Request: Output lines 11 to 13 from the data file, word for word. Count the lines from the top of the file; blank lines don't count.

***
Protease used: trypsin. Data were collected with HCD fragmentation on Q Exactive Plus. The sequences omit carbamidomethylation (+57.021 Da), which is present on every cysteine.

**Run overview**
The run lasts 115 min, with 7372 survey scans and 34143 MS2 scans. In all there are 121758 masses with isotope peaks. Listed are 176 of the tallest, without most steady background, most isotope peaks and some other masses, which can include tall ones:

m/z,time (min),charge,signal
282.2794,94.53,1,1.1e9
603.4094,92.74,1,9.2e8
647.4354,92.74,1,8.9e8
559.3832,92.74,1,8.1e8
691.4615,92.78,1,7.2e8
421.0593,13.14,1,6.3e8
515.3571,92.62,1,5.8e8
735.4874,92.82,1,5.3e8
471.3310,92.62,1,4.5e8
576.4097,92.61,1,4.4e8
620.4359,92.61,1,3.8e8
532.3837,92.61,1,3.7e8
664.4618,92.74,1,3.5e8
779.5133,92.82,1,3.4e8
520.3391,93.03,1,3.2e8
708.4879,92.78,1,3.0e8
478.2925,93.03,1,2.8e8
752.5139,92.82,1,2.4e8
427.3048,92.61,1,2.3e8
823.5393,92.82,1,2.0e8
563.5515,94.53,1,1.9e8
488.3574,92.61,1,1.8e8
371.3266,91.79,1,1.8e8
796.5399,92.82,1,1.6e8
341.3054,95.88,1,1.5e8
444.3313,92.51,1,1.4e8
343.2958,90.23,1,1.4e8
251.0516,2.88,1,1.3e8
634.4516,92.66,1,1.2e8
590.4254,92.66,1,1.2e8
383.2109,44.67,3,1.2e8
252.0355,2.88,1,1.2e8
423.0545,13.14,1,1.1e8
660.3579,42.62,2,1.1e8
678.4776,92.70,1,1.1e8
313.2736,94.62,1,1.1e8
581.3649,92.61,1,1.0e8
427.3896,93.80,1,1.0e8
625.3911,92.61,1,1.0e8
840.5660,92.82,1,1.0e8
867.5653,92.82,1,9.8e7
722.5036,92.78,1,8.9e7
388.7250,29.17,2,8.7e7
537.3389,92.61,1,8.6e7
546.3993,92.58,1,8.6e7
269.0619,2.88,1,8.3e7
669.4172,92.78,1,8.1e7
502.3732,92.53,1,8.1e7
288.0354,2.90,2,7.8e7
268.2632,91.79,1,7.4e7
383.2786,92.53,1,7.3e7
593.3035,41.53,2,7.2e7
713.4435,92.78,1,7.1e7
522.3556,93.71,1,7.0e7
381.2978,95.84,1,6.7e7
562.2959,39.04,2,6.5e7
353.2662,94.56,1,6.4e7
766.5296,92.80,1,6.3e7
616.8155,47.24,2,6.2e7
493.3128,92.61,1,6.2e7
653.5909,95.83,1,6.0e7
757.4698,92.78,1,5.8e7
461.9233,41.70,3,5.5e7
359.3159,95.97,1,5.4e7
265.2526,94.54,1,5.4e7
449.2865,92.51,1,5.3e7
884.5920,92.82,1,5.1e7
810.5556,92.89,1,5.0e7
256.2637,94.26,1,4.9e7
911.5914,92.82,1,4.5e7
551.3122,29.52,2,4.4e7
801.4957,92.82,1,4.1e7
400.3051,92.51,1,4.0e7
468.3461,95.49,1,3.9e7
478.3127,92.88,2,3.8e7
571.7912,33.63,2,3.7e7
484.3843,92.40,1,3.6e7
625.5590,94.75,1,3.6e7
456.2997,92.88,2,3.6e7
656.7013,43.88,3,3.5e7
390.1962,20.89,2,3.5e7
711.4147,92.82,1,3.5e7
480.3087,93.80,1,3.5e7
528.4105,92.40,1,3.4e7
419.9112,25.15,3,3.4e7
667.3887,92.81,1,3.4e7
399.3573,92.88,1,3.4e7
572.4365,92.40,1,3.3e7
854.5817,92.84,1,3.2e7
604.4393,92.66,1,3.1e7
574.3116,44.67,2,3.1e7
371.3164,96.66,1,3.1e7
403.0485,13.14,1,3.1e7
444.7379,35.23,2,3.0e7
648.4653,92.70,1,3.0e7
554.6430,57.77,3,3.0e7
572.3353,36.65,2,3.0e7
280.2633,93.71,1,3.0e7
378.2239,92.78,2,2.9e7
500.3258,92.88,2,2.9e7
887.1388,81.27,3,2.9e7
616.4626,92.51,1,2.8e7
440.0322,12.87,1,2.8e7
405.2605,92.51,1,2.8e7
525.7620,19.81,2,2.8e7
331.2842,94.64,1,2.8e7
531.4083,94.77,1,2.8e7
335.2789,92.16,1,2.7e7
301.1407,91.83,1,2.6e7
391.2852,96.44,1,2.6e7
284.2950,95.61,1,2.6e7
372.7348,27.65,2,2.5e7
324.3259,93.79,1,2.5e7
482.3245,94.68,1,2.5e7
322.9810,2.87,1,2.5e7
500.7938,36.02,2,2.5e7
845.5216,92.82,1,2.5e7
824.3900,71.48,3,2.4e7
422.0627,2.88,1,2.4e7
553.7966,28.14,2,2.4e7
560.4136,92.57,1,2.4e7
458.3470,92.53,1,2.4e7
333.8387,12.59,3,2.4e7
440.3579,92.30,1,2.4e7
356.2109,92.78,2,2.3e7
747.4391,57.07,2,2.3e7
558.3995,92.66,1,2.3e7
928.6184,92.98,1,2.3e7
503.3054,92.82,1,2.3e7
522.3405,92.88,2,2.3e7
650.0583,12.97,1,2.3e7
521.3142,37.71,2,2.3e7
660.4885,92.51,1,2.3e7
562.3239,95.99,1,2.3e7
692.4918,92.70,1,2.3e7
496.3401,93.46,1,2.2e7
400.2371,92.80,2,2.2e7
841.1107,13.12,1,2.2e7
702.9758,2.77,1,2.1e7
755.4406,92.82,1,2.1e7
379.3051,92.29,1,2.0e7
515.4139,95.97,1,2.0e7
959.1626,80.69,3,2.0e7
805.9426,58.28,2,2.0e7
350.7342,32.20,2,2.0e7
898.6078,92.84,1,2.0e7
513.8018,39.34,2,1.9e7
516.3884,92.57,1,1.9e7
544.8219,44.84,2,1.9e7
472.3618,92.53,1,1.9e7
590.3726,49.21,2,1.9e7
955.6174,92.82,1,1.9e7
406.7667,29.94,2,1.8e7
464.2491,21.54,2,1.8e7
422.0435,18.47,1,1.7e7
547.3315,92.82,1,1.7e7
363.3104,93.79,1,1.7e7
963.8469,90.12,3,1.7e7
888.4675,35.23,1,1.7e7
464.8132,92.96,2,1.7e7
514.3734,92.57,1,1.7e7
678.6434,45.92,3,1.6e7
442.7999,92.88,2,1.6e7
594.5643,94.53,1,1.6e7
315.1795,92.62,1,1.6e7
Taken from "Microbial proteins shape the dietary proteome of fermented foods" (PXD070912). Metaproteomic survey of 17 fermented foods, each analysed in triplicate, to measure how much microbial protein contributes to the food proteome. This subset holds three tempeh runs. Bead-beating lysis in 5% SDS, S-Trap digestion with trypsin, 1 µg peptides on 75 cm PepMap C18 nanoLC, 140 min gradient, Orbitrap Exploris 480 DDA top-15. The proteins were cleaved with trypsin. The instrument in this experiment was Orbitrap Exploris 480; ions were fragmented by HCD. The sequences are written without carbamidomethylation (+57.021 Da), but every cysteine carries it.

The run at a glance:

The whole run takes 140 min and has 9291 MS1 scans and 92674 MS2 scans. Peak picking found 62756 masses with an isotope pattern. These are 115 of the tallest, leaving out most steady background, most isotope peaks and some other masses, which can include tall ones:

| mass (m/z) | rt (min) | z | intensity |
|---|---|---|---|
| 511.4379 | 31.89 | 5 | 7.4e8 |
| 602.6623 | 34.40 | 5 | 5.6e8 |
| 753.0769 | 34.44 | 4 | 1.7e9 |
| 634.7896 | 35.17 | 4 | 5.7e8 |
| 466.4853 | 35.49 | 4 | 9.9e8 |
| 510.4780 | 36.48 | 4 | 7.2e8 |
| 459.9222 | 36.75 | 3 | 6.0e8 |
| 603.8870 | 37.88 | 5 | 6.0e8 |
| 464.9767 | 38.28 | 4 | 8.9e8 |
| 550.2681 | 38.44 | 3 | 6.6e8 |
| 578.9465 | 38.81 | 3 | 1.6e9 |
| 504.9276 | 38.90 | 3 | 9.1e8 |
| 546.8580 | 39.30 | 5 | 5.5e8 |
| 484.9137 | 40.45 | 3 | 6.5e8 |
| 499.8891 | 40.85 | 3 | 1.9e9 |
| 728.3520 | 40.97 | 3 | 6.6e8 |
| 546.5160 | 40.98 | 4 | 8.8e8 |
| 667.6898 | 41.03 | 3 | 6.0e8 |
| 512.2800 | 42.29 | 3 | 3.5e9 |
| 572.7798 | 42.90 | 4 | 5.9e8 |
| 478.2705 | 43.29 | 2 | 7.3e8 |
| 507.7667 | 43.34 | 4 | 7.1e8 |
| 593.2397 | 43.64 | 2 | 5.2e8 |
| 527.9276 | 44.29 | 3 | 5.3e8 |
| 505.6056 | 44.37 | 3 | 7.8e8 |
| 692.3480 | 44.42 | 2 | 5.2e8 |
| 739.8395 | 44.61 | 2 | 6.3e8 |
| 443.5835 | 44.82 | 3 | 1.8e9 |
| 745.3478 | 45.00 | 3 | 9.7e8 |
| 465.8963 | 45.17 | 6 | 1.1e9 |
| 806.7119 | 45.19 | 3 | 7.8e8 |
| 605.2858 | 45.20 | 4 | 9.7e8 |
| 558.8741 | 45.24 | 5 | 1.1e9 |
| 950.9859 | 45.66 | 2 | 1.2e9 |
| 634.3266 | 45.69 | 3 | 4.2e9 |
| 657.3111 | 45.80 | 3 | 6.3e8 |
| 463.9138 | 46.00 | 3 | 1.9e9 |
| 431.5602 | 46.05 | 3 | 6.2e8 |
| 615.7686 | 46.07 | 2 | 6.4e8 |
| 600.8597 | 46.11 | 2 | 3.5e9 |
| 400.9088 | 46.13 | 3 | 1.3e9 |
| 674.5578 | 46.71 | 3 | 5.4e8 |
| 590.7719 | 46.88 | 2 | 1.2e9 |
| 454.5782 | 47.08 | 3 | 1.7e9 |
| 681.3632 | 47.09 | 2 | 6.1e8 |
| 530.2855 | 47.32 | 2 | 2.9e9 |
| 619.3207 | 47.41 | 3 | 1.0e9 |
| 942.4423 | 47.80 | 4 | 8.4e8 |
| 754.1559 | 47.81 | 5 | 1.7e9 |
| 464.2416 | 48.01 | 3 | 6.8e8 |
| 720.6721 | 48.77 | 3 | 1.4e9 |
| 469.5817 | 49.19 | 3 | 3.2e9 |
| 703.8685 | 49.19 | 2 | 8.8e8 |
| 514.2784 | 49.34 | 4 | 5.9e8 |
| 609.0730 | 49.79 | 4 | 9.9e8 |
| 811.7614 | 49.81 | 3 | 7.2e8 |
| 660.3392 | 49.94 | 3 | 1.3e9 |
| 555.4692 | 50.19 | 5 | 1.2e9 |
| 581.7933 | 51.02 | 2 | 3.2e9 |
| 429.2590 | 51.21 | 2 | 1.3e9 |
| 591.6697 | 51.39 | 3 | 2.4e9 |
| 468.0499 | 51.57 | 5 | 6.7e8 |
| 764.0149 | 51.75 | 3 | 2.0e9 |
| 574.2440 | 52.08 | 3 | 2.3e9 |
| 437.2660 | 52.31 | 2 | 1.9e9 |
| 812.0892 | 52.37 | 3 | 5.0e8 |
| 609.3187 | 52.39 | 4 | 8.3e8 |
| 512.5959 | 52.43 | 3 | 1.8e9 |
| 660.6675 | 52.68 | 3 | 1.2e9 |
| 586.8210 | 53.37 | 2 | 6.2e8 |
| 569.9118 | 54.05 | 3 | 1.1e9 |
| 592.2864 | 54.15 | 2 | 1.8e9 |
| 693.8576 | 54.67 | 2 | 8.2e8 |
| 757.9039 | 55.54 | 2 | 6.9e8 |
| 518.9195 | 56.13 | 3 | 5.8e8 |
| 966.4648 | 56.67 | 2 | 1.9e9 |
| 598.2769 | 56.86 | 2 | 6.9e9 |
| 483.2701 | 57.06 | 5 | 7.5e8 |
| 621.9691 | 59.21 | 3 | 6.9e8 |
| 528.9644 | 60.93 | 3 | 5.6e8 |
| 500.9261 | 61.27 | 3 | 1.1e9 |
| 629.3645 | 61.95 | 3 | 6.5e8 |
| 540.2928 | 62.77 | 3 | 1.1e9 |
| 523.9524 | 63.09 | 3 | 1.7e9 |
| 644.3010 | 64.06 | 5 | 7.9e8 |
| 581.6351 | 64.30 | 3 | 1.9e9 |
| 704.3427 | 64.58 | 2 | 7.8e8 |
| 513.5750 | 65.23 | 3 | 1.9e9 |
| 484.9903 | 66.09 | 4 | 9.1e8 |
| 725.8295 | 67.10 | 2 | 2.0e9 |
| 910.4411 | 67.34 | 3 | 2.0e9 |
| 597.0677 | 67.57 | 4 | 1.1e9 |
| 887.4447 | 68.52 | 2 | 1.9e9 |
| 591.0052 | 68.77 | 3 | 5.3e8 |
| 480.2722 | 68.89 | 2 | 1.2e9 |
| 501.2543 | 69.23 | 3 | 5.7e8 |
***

515.3571,92.62,1,5.8e8
735.4874,92.82,1,5.3e8
471.3310,92.62,1,4.5e8